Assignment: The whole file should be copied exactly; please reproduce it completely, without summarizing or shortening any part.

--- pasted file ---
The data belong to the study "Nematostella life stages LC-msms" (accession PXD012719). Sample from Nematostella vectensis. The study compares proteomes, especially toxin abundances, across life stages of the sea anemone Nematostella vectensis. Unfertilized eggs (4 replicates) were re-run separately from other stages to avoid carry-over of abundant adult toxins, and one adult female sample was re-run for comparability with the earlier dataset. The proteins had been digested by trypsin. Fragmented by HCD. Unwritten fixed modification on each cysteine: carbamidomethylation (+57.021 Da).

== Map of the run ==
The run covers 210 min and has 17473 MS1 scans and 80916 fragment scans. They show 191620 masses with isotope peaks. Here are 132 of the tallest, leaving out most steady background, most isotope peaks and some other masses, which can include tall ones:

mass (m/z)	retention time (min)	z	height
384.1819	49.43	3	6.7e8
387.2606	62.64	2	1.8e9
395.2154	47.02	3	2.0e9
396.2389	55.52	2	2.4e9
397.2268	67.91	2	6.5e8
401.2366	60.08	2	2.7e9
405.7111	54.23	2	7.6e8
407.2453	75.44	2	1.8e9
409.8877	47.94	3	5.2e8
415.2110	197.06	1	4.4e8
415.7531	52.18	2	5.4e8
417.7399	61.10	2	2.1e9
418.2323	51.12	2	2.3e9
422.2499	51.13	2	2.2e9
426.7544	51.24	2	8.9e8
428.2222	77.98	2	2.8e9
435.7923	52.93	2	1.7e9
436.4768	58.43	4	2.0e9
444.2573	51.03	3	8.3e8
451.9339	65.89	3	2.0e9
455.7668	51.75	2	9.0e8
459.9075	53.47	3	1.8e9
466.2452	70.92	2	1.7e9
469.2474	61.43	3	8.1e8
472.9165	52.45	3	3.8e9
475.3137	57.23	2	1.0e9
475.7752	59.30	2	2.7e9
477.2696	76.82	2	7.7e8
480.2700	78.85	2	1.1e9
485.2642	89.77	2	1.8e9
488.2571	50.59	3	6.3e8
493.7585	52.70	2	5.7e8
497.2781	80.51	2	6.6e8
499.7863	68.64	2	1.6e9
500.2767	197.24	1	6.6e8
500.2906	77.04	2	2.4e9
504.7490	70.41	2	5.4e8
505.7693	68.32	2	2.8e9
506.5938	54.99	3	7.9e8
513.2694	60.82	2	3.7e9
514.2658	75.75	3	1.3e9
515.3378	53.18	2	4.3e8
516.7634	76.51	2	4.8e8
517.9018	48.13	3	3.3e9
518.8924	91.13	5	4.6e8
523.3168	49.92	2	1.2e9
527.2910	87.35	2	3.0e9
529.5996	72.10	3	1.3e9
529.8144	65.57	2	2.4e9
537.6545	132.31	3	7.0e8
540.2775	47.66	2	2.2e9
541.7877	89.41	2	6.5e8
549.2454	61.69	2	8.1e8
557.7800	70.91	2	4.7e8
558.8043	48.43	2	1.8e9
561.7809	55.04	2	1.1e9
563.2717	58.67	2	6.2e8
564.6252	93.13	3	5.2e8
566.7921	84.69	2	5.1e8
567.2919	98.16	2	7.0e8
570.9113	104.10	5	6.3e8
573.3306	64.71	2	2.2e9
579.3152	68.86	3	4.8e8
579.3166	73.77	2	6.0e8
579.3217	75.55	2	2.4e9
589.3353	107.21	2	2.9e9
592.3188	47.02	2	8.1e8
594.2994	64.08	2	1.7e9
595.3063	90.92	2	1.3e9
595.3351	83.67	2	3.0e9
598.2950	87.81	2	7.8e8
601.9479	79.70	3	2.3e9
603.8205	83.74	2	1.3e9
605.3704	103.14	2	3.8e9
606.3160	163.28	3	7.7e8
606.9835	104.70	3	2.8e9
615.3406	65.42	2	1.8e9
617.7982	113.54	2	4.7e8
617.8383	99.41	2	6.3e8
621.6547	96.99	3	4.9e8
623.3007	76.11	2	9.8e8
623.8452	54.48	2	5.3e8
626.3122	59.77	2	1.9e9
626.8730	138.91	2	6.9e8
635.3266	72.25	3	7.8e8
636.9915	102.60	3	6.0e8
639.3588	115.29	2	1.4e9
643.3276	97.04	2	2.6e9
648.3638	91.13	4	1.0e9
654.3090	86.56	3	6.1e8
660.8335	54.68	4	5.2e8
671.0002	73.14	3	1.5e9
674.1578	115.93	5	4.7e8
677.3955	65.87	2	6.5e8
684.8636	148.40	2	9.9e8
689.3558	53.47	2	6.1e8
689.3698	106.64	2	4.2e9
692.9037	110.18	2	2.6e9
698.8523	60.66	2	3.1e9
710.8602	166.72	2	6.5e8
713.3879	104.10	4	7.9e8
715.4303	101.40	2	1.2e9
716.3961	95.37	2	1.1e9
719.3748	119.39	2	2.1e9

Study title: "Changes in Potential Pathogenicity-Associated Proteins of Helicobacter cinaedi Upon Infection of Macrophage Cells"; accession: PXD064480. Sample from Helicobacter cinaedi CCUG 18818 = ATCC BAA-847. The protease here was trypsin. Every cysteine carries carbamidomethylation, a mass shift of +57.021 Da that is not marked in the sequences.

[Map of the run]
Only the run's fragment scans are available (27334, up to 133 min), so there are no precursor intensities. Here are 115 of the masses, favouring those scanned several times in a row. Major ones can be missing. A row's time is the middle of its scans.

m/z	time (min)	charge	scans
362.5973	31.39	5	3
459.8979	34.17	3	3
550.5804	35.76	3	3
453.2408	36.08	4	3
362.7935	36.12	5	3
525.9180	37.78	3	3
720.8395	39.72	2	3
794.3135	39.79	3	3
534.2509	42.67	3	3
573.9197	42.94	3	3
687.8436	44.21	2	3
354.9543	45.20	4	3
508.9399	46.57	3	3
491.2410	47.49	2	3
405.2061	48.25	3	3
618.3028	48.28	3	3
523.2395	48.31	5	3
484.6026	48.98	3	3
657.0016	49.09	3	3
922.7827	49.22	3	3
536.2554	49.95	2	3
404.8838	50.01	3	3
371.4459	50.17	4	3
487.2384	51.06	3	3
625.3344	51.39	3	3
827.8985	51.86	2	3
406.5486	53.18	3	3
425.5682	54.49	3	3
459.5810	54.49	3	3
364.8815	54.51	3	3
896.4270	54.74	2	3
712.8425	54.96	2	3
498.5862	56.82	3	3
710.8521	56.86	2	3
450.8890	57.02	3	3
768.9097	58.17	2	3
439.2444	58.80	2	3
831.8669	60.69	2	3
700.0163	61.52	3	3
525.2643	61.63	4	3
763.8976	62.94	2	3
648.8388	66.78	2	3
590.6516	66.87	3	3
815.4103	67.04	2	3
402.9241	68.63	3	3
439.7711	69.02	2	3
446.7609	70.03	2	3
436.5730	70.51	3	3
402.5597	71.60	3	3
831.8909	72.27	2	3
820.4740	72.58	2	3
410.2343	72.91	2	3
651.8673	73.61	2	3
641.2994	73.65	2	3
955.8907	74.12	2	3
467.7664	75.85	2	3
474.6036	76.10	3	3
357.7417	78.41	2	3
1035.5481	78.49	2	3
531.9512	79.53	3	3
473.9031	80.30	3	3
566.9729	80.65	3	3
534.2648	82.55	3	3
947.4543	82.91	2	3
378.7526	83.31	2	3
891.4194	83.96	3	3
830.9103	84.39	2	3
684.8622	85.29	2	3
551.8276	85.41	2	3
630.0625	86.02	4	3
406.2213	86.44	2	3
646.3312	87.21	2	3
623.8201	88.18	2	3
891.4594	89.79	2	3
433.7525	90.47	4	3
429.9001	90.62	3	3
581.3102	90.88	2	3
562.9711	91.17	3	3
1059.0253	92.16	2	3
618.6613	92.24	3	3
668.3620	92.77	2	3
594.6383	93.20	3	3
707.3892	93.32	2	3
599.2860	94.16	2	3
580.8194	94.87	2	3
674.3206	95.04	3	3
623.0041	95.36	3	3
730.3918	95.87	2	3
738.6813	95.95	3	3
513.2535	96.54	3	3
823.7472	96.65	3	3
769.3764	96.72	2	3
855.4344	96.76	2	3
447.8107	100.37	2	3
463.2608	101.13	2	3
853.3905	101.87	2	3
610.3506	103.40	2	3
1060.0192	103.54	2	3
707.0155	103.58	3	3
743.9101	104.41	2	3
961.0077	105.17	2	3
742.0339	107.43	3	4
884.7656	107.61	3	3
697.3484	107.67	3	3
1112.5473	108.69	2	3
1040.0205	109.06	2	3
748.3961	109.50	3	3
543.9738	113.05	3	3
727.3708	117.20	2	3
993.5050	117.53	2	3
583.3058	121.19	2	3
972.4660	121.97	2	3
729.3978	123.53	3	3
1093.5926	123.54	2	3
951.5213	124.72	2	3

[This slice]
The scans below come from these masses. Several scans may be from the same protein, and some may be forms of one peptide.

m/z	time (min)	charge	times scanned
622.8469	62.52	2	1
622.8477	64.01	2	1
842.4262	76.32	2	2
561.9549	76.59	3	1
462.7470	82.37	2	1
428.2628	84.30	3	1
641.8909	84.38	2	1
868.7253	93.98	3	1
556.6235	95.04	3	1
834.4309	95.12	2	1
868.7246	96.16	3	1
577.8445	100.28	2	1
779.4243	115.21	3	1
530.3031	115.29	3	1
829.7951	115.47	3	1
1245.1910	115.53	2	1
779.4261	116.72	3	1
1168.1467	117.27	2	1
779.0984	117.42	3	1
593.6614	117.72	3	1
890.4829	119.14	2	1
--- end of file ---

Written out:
The data belong to the study "Nematostella life stages LC-msms" (accession PXD012719). Sample from Nematostella vectensis. The study compares proteomes, especially toxin abundances, across life stages of the sea anemone Nematostella vectensis. Unfertilized eggs (4 replicates) were re-run separately from other stages to avoid carry-over of abundant adult toxins, and one adult female sample was re-run for comparability with the earlier dataset. The proteins had been digested by trypsin. Fragmented by HCD. Unwritten fixed modification on each cysteine: carbamidomethylation (+57.021 Da).

== Map of the run ==
The run covers 210 min and has 17473 MS1 scans and 80916 fragment scans. They show 191620 masses with isotope peaks. Here are 132 of the tallest, leaving out most steady background, most isotope peaks and some other masses, which can include tall ones:

mass (m/z)	retention time (min)	z	height
384.1819	49.43	3	6.7e8
387.2606	62.64	2	1.8e9
395.2154	47.02	3	2.0e9
396.2389	55.52	2	2.4e9
397.2268	67.91	2	6.5e8
401.2366	60.08	2	2.7e9
405.7111	54.23	2	7.6e8
407.2453	75.44	2	1.8e9
409.8877	47.94	3	5.2e8
415.2110	197.06	1	4.4e8
415.7531	52.18	2	5.4e8
417.7399	61.10	2	2.1e9
418.2323	51.12	2	2.3e9
422.2499	51.13	2	2.2e9
426.7544	51.24	2	8.9e8
428.2222	77.98	2	2.8e9
435.7923	52.93	2	1.7e9
436.4768	58.43	4	2.0e9
444.2573	51.03	3	8.3e8
451.9339	65.89	3	2.0e9
455.7668	51.75	2	9.0e8
459.9075	53.47	3	1.8e9
466.2452	70.92	2	1.7e9
469.2474	61.43	3	8.1e8
472.9165	52.45	3	3.8e9
475.3137	57.23	2	1.0e9
475.7752	59.30	2	2.7e9
477.2696	76.82	2	7.7e8
480.2700	78.85	2	1.1e9
485.2642	89.77	2	1.8e9
488.2571	50.59	3	6.3e8
493.7585	52.70	2	5.7e8
497.2781	80.51	2	6.6e8
499.7863	68.64	2	1.6e9
500.2767	197.24	1	6.6e8
500.2906	77.04	2	2.4e9
504.7490	70.41	2	5.4e8
505.7693	68.32	2	2.8e9
506.5938	54.99	3	7.9e8
513.2694	60.82	2	3.7e9
514.2658	75.75	3	1.3e9
515.3378	53.18	2	4.3e8
516.7634	76.51	2	4.8e8
517.9018	48.13	3	3.3e9
518.8924	91.13	5	4.6e8
523.3168	49.92	2	1.2e9
527.2910	87.35	2	3.0e9
529.5996	72.10	3	1.3e9
529.8144	65.57	2	2.4e9
537.6545	132.31	3	7.0e8
540.2775	47.66	2	2.2e9
541.7877	89.41	2	6.5e8
549.2454	61.69	2	8.1e8
557.7800	70.91	2	4.7e8
558.8043	48.43	2	1.8e9
561.7809	55.04	2	1.1e9
563.2717	58.67	2	6.2e8
564.6252	93.13	3	5.2e8
566.7921	84.69	2	5.1e8
567.2919	98.16	2	7.0e8
570.9113	104.10	5	6.3e8
573.3306	64.71	2	2.2e9
579.3152	68.86	3	4.8e8
579.3166	73.77	2	6.0e8
579.3217	75.55	2	2.4e9
589.3353	107.21	2	2.9e9
592.3188	47.02	2	8.1e8
594.2994	64.08	2	1.7e9
595.3063	90.92	2	1.3e9
595.3351	83.67	2	3.0e9
598.2950	87.81	2	7.8e8
601.9479	79.70	3	2.3e9
603.8205	83.74	2	1.3e9
605.3704	103.14	2	3.8e9
606.3160	163.28	3	7.7e8
606.9835	104.70	3	2.8e9
615.3406	65.42	2	1.8e9
617.7982	113.54	2	4.7e8
617.8383	99.41	2	6.3e8
621.6547	96.99	3	4.9e8
623.3007	76.11	2	9.8e8
623.8452	54.48	2	5.3e8
626.3122	59.77	2	1.9e9
626.8730	138.91	2	6.9e8
635.3266	72.25	3	7.8e8
636.9915	102.60	3	6.0e8
639.3588	115.29	2	1.4e9
643.3276	97.04	2	2.6e9
648.3638	91.13	4	1.0e9
654.3090	86.56	3	6.1e8
660.8335	54.68	4	5.2e8
671.0002	73.14	3	1.5e9
674.1578	115.93	5	4.7e8
677.3955	65.87	2	6.5e8
684.8636	148.40	2	9.9e8
689.3558	53.47	2	6.1e8
689.3698	106.64	2	4.2e9
692.9037	110.18	2	2.6e9
698.8523	60.66	2	3.1e9
710.8602	166.72	2	6.5e8
713.3879	104.10	4	7.9e8
715.4303	101.40	2	1.2e9
716.3961	95.37	2	1.1e9
719.3748	119.39	2	2.1e9

Study title: "Changes in Potential Pathogenicity-Associated Proteins of Helicobacter cinaedi Upon Infection of Macrophage Cells"; accession: PXD064480. Sample from Helicobacter cinaedi CCUG 18818 = ATCC BAA-847. The protease here was trypsin. Every cysteine carries carbamidomethylation, a mass shift of +57.021 Da that is not marked in the sequences.

[Map of the run]
Only the run's fragment scans are available (27334, up to 133 min), so there are no precursor intensities. Here are 115 of the masses, favouring those scanned several times in a row. Major ones can be missing. A row's time is the middle of its scans.

m/z	time (min)	charge	scans
362.5973	31.39	5	3
459.8979	34.17	3	3
550.5804	35.76	3	3
453.2408	36.08	4	3
362.7935	36.12	5	3
525.9180	37.78	3	3
720.8395	39.72	2	3
794.3135	39.79	3	3
534.2509	42.67	3	3
573.9197	42.94	3	3
687.8436	44.21	2	3
354.9543	45.20	4	3
508.9399	46.57	3	3
491.2410	47.49	2	3
405.2061	48.25	3	3
618.3028	48.28	3	3
523.2395	48.31	5	3
484.6026	48.98	3	3
657.0016	49.09	3	3
922.7827	49.22	3	3
536.2554	49.95	2	3
404.8838	50.01	3	3
371.4459	50.17	4	3
487.2384	51.06	3	3
625.3344	51.39	3	3
827.8985	51.86	2	3
406.5486	53.18	3	3
425.5682	54.49	3	3
459.5810	54.49	3	3
364.8815	54.51	3	3
896.4270	54.74	2	3
712.8425	54.96	2	3
498.5862	56.82	3	3
710.8521	56.86	2	3
450.8890	57.02	3	3
768.9097	58.17	2	3
439.2444	58.80	2	3
831.8669	60.69	2	3
700.0163	61.52	3	3
525.2643	61.63	4	3
763.8976	62.94	2	3
648.8388	66.78	2	3
590.6516	66.87	3	3
815.4103	67.04	2	3
402.9241	68.63	3	3
439.7711	69.02	2	3
446.7609	70.03	2	3
436.5730	70.51	3	3
402.5597	71.60	3	3
831.8909	72.27	2	3
820.4740	72.58	2	3
410.2343	72.91	2	3
651.8673	73.61	2	3
641.2994	73.65	2	3
955.8907	74.12	2	3
467.7664	75.85	2	3
474.6036	76.10	3	3
357.7417	78.41	2	3
1035.5481	78.49	2	3
531.9512	79.53	3	3
473.9031	80.30	3	3
566.9729	80.65	3	3
534.2648	82.55	3	3
947.4543	82.91	2	3
378.7526	83.31	2	3
891.4194	83.96	3	3
830.9103	84.39	2	3
684.8622	85.29	2	3
551.8276	85.41	2	3
630.0625	86.02	4	3
406.2213	86.44	2	3
646.3312	87.21	2	3
623.8201	88.18	2	3
891.4594	89.79	2	3
433.7525	90.47	4	3
429.9001	90.62	3	3
581.3102	90.88	2	3
562.9711	91.17	3	3
1059.0253	92.16	2	3
618.6613	92.24	3	3
668.3620	92.77	2	3
594.6383	93.20	3	3
707.3892	93.32	2	3
599.2860	94.16	2	3
580.8194	94.87	2	3
674.3206	95.04	3	3
623.0041	95.36	3	3
730.3918	95.87	2	3
738.6813	95.95	3	3
513.2535	96.54	3	3
823.7472	96.65	3	3
769.3764	96.72	2	3
855.4344	96.76	2	3
447.8107	100.37	2	3
463.2608	101.13	2	3
853.3905	101.87	2	3
610.3506	103.40	2	3
1060.0192	103.54	2	3
707.0155	103.58	3	3
743.9101	104.41	2	3
961.0077	105.17	2	3
742.0339	107.43	3	4
884.7656	107.61	3	3
697.3484	107.67	3	3
1112.5473	108.69	2	3
1040.0205	109.06	2	3
748.3961	109.50	3	3
543.9738	113.05	3	3
727.3708	117.20	2	3
993.5050	117.53	2	3
583.3058	121.19	2	3
972.4660	121.97	2	3
729.3978	123.53	3	3
1093.5926	123.54	2	3
951.5213	124.72	2	3

[This slice]
The scans below come from these masses. Several scans may be from the same protein, and some may be forms of one peptide.

m/z	time (min)	charge	times scanned
622.8469	62.52	2	1
622.8477	64.01	2	1
842.4262	76.32	2	2
561.9549	76.59	3	1
462.7470	82.37	2	1
428.2628	84.30	3	1
641.8909	84.38	2	1
868.7253	93.98	3	1
556.6235	95.04	3	1
834.4309	95.12	2	1
868.7246	96.16	3	1
577.8445	100.28	2	1
779.4243	115.21	3	1
530.3031	115.29	3	1
829.7951	115.47	3	1
1245.1910	115.53	2	1
779.4261	116.72	3	1
1168.1467	117.27	2	1
779.0984	117.42	3	1
593.6614	117.72	3	1
890.4829	119.14	2	1